On the last day of the festival, my daughter and I went to the Story Museum to listen to Abie Longstaff, author of The Fairytale Hairdresser Series. Before becoming an author, Miss Longstaff was apparently a lawyer that's why somehow there's a baddie who goes to prison at the end of almost every story. Miss Longstaff's twists on some of our well-loved fairy tale characters are a delight to read. The pictures of illustrator Lauren Beard are lovely. 

I could call these books the ultimate fanfiction, and the take on each character is always funny and engaging. My daughter has always been interested in writing stories about her favourite book characters, and I think this is the reason why the Fairytale Hairdresser Series appeals to her.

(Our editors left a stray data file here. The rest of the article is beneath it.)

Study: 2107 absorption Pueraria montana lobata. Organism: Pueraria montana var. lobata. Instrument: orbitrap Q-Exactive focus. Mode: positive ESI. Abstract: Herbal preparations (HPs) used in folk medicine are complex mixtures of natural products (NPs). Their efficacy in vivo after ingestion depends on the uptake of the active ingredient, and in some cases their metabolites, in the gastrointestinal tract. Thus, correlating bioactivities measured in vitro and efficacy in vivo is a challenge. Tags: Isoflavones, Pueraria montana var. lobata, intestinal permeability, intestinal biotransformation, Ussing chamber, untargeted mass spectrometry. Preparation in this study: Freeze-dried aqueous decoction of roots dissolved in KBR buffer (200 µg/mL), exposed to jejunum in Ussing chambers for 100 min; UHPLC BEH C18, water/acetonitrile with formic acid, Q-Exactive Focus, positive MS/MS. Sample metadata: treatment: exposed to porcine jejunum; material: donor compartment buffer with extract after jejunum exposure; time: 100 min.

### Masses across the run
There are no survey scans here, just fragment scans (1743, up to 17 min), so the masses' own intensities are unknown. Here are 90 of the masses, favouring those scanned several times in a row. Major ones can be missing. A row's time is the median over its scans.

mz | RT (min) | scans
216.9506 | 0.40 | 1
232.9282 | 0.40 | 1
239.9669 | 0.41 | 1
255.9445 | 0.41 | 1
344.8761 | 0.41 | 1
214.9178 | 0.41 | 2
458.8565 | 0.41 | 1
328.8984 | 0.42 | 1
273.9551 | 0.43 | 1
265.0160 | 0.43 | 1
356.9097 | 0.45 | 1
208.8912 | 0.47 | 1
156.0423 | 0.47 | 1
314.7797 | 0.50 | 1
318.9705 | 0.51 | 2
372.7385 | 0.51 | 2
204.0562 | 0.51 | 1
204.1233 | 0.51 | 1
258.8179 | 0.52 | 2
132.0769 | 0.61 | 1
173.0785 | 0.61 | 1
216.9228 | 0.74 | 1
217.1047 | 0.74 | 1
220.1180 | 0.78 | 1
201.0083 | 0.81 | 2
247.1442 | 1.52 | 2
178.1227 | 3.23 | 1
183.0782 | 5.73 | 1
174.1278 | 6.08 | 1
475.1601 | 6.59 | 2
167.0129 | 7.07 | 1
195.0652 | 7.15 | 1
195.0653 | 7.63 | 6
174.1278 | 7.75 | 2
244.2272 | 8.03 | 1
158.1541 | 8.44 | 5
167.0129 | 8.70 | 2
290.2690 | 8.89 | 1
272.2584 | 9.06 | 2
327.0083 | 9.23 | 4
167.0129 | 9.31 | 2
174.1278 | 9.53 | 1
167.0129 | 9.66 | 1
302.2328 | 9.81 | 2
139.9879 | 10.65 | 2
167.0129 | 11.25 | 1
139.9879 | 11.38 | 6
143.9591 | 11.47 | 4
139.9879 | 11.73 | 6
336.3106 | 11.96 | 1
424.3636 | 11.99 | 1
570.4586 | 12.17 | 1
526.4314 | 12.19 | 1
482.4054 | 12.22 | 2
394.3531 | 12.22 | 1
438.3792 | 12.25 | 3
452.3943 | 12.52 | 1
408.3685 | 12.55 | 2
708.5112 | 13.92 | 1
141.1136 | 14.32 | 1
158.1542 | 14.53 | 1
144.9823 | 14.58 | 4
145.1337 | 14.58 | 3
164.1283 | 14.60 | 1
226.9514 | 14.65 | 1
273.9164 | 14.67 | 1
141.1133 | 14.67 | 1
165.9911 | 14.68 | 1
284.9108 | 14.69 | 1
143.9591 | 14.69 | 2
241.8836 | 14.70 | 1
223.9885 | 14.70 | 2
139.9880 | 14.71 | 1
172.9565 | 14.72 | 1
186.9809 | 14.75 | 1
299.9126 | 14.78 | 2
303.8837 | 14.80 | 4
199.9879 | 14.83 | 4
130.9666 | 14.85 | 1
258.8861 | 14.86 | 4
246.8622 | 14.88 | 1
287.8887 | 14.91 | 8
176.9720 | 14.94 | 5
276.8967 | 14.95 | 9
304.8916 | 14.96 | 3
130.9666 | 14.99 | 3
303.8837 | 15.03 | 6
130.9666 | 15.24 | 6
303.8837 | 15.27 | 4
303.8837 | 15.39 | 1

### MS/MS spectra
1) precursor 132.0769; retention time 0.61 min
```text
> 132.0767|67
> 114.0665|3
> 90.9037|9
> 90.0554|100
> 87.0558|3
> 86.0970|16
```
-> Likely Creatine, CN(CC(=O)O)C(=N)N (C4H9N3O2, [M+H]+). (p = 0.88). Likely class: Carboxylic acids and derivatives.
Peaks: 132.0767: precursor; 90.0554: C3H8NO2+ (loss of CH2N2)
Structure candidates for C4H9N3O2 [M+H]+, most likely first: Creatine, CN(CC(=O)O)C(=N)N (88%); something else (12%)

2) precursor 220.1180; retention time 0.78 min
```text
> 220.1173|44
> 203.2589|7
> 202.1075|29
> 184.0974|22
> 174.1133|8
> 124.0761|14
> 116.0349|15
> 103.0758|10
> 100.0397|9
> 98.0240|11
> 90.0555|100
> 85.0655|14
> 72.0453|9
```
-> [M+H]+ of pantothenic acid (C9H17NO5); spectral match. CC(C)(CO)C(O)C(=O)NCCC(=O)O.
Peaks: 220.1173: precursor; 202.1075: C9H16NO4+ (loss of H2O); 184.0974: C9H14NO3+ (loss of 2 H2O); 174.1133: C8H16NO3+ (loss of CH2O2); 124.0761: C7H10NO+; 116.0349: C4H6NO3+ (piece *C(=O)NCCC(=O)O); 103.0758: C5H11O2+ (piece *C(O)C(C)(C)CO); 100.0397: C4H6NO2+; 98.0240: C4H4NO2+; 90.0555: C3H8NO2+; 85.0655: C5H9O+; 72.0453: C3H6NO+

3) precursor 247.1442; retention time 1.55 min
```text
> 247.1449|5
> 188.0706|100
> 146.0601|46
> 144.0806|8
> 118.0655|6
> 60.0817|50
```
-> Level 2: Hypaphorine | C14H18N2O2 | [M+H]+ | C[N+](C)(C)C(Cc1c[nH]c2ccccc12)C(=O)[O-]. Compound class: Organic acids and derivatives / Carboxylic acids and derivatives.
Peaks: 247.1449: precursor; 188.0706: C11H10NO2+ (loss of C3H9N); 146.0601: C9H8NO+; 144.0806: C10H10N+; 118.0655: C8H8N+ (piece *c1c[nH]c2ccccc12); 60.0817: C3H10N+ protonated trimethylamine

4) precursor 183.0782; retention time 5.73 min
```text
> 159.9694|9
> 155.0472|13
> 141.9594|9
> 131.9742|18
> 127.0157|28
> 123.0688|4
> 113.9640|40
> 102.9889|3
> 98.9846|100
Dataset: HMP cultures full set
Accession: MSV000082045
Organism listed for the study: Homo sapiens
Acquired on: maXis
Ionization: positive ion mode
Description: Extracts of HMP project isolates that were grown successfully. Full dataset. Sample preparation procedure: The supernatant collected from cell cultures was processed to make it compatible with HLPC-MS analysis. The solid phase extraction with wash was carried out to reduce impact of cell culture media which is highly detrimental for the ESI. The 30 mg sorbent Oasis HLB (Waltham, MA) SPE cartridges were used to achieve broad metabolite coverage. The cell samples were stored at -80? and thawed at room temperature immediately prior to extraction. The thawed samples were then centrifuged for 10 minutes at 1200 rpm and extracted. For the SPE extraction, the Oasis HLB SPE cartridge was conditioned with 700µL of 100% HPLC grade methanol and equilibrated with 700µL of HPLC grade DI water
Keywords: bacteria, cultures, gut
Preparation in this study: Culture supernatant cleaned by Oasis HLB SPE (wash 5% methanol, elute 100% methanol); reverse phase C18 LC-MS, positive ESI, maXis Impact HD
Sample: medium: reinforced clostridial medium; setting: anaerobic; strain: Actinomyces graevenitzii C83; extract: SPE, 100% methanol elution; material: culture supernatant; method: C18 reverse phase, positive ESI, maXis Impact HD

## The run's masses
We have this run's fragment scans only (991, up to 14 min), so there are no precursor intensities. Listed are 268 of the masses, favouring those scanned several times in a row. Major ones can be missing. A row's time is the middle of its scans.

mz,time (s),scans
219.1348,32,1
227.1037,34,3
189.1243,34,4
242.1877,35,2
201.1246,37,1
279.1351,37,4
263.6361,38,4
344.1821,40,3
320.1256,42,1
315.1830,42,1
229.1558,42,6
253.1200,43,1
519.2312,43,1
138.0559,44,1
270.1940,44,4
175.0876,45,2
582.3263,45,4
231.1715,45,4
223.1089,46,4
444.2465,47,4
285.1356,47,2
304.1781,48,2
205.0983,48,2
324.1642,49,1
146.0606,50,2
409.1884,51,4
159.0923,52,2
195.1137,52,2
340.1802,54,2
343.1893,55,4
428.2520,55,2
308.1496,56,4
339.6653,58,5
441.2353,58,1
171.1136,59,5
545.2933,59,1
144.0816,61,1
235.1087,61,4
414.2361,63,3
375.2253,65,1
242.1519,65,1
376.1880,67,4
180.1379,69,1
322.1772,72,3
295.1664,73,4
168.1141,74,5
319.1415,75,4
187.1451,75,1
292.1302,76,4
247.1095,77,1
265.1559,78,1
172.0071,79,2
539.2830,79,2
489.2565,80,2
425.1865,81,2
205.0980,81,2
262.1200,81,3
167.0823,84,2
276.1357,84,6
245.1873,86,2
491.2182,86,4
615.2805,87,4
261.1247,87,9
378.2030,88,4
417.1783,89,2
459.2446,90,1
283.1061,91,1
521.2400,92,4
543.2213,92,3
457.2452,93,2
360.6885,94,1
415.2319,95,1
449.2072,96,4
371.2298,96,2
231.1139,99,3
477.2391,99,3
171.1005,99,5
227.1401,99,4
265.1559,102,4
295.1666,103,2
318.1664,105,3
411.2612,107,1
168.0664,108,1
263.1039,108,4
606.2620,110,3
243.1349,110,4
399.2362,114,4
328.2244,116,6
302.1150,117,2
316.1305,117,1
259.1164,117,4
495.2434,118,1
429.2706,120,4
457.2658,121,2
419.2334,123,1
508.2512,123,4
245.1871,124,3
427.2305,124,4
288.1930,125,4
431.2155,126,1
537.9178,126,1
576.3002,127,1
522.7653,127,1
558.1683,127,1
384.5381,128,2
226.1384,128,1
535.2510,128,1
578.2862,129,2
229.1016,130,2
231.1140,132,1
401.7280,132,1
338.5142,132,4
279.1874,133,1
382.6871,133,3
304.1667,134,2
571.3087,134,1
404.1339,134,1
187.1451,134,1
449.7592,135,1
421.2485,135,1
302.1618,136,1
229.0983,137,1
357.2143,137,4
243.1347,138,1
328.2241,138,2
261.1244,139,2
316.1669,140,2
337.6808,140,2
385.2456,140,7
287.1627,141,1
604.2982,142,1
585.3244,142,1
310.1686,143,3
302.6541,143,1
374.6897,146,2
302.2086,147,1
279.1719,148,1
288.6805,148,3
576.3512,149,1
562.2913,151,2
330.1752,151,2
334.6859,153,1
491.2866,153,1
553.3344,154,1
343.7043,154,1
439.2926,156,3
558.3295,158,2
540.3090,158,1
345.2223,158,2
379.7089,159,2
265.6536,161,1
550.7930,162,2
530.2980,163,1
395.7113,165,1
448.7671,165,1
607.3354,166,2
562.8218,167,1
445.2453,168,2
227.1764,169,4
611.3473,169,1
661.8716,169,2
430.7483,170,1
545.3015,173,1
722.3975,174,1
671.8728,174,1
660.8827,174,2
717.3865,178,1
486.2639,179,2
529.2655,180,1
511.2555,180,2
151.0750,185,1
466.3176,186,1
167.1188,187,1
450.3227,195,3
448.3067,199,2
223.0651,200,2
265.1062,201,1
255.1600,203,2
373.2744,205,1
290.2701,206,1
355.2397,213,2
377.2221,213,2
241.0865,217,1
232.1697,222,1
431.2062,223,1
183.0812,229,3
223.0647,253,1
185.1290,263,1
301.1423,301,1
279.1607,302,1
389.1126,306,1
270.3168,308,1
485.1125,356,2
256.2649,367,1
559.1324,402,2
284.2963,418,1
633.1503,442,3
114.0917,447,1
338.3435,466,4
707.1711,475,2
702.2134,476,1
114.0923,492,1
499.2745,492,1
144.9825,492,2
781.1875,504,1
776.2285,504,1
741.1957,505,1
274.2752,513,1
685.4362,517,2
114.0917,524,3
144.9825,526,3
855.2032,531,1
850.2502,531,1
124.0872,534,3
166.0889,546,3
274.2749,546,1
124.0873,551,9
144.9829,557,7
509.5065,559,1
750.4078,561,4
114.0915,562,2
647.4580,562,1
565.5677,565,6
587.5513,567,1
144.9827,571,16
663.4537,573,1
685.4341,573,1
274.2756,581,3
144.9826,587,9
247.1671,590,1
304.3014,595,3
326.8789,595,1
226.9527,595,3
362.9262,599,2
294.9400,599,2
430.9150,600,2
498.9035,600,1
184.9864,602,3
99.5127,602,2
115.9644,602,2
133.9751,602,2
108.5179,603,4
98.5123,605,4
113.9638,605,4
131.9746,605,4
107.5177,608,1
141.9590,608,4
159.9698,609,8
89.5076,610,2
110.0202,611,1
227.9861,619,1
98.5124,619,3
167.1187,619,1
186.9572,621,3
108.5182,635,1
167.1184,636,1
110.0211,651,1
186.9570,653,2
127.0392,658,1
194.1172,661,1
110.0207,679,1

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Thursday, 16 March 2017

On the road: The trip that saved my life


Catherine Batac Walder Izon's Backpacker Journal On the Road Jack Kerouac

It was Jack Kerouac’s 95th birthday on March 12th
It reminded me to have a look at this journal 
from more than a decade ago.